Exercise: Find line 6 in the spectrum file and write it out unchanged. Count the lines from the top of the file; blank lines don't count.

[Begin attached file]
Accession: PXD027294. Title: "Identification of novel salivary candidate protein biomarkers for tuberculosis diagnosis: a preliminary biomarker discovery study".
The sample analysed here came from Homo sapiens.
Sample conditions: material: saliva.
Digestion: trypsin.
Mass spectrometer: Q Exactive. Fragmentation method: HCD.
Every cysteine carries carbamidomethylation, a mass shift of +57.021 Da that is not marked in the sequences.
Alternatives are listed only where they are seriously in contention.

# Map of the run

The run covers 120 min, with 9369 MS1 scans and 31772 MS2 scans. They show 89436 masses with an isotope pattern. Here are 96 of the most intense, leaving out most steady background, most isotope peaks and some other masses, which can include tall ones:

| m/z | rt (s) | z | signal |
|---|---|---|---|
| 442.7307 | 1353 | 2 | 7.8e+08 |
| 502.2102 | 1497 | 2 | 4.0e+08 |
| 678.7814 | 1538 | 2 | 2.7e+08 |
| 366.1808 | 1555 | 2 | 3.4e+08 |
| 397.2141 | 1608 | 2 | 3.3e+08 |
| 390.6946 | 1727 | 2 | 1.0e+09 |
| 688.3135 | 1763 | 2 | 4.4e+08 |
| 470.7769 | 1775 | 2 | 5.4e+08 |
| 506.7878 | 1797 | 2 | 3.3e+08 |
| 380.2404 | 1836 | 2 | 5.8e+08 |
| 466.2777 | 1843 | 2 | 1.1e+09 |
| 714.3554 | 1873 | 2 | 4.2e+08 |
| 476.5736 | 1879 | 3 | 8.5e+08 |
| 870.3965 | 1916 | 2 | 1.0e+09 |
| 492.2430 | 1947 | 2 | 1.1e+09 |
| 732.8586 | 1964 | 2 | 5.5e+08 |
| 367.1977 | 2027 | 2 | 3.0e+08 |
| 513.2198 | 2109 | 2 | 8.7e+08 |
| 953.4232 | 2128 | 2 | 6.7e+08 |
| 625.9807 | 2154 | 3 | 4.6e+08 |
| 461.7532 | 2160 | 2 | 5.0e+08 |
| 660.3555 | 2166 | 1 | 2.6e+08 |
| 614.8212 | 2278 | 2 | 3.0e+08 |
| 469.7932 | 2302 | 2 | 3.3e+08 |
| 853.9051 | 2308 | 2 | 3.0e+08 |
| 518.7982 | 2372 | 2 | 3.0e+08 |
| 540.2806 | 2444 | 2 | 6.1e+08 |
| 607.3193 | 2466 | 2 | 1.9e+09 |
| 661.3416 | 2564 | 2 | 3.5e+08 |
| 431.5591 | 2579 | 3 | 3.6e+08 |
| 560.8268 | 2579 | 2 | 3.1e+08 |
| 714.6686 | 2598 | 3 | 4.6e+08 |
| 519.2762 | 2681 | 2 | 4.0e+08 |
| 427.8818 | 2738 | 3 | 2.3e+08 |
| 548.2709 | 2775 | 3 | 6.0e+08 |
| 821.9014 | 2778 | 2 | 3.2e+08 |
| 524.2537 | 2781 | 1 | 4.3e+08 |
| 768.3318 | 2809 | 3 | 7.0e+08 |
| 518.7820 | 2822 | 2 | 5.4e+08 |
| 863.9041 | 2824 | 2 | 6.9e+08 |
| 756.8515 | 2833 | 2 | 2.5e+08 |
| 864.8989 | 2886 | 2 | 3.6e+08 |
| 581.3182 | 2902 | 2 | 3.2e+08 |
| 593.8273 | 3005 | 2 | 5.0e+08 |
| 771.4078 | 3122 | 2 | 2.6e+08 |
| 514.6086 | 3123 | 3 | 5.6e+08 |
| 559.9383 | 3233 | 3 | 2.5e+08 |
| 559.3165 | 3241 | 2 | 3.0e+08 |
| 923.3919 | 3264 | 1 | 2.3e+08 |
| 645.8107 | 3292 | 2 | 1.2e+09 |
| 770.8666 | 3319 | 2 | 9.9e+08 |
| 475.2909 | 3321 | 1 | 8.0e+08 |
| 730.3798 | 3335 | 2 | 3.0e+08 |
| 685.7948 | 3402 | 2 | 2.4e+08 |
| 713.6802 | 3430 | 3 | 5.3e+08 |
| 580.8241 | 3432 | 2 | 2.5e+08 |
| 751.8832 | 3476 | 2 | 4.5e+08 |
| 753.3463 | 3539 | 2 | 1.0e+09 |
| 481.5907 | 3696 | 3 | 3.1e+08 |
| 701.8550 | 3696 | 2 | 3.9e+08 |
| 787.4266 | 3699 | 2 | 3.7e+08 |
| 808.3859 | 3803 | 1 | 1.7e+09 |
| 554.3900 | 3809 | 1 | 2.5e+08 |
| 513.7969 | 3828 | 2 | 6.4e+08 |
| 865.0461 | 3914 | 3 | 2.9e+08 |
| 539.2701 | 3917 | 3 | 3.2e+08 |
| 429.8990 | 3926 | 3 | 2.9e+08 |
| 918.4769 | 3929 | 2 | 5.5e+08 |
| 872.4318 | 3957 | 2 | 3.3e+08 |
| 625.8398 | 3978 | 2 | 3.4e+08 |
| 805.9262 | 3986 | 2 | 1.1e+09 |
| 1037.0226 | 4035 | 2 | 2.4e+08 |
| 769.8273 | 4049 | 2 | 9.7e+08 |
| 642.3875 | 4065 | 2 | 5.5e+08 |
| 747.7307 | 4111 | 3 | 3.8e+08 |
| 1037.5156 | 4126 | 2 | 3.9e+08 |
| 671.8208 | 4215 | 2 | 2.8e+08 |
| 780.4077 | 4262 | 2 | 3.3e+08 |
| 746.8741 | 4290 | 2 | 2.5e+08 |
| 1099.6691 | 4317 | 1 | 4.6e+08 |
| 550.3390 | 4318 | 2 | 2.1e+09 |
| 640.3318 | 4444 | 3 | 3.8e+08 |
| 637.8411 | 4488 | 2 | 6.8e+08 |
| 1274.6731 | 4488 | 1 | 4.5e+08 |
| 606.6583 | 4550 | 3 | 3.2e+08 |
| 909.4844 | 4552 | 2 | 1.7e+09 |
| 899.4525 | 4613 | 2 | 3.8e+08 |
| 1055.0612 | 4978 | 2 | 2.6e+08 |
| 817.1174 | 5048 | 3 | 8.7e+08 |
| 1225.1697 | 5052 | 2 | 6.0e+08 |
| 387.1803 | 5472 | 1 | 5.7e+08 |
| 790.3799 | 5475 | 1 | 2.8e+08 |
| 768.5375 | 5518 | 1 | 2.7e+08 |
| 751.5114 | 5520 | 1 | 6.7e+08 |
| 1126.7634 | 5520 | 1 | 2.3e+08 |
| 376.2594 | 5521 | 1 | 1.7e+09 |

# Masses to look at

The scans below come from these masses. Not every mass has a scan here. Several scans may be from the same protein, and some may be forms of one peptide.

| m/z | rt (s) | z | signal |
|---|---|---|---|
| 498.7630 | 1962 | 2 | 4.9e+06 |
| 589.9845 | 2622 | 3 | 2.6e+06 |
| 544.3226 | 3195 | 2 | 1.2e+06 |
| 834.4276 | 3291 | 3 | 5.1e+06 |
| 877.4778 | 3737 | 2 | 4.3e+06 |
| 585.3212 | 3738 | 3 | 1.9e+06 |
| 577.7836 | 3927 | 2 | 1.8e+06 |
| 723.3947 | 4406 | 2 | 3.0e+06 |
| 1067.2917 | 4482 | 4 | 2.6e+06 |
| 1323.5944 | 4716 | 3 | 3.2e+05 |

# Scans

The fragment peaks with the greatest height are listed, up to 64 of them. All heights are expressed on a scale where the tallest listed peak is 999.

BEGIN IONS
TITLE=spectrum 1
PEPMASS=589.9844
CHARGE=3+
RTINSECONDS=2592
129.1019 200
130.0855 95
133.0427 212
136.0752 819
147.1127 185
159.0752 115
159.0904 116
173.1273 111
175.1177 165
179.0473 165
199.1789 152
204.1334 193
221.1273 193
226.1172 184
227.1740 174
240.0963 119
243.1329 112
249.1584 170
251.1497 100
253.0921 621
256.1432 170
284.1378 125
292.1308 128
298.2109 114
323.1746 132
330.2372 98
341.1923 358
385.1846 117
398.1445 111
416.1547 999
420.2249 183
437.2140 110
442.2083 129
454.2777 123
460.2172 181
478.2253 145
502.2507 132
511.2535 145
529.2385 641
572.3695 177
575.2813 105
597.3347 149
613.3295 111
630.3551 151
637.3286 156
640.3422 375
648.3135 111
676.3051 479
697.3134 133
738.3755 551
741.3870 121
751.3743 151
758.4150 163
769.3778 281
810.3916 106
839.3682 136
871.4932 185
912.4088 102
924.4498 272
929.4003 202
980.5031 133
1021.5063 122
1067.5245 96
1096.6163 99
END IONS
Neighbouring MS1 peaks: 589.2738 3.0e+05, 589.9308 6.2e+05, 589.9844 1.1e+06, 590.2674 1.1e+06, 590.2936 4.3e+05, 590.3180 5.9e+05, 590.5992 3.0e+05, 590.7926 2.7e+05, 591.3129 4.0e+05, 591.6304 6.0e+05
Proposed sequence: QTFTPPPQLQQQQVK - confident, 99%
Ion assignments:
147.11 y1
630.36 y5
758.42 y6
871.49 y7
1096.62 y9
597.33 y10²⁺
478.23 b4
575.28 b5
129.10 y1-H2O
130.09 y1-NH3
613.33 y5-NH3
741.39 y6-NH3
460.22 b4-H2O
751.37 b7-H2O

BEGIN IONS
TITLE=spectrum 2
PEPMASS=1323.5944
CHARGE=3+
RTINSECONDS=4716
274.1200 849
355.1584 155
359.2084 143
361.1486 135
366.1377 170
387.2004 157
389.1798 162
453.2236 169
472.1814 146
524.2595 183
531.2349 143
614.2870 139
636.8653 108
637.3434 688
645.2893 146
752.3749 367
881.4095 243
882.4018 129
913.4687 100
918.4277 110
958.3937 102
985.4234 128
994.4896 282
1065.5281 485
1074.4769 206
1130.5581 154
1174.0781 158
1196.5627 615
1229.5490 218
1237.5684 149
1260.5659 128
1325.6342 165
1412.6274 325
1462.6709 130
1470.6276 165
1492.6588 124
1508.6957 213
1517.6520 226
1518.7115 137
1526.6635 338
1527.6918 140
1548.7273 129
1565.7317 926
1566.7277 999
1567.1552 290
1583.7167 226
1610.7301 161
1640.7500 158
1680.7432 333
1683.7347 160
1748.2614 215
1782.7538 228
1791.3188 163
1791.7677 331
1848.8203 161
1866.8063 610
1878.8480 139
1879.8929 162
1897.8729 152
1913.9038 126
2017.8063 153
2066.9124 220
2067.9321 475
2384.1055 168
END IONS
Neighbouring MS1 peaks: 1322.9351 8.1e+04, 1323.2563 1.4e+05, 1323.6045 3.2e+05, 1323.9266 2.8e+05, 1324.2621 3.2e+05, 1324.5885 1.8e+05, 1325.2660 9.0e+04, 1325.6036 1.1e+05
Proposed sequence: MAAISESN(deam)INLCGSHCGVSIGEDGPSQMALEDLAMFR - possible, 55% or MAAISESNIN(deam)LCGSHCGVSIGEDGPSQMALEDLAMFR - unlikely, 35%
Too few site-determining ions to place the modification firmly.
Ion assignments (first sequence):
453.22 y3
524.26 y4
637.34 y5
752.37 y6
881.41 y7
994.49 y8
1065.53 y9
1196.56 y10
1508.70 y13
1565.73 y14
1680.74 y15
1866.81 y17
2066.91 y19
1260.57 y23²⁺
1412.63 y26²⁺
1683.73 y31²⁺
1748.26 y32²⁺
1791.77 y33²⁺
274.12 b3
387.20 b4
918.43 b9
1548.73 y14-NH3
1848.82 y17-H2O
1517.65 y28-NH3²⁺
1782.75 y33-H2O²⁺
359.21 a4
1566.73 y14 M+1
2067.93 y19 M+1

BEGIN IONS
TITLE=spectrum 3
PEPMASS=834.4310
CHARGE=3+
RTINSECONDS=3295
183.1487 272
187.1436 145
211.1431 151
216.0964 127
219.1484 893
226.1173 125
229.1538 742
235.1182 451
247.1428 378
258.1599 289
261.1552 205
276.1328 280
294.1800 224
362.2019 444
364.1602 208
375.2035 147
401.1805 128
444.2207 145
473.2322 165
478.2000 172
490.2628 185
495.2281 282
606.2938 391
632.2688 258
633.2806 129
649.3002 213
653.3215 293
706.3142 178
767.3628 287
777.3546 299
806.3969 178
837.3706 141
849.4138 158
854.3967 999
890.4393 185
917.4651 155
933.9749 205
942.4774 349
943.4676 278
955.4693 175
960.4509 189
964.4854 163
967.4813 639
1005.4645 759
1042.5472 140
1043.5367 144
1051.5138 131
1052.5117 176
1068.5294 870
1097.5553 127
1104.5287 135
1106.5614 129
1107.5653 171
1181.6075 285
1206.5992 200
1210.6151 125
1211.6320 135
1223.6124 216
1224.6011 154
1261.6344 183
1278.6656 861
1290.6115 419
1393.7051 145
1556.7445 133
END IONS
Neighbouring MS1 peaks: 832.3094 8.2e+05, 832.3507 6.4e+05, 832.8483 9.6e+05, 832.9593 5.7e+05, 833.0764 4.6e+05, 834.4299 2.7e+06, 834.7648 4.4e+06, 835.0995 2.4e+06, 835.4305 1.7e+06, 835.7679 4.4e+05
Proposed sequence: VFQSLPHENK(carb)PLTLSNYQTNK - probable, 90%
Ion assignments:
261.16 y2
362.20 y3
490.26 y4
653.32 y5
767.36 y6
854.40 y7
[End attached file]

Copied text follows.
Every cysteine carries carbamidomethylation, a mass shift of +57.021 Da that is not marked in the sequences.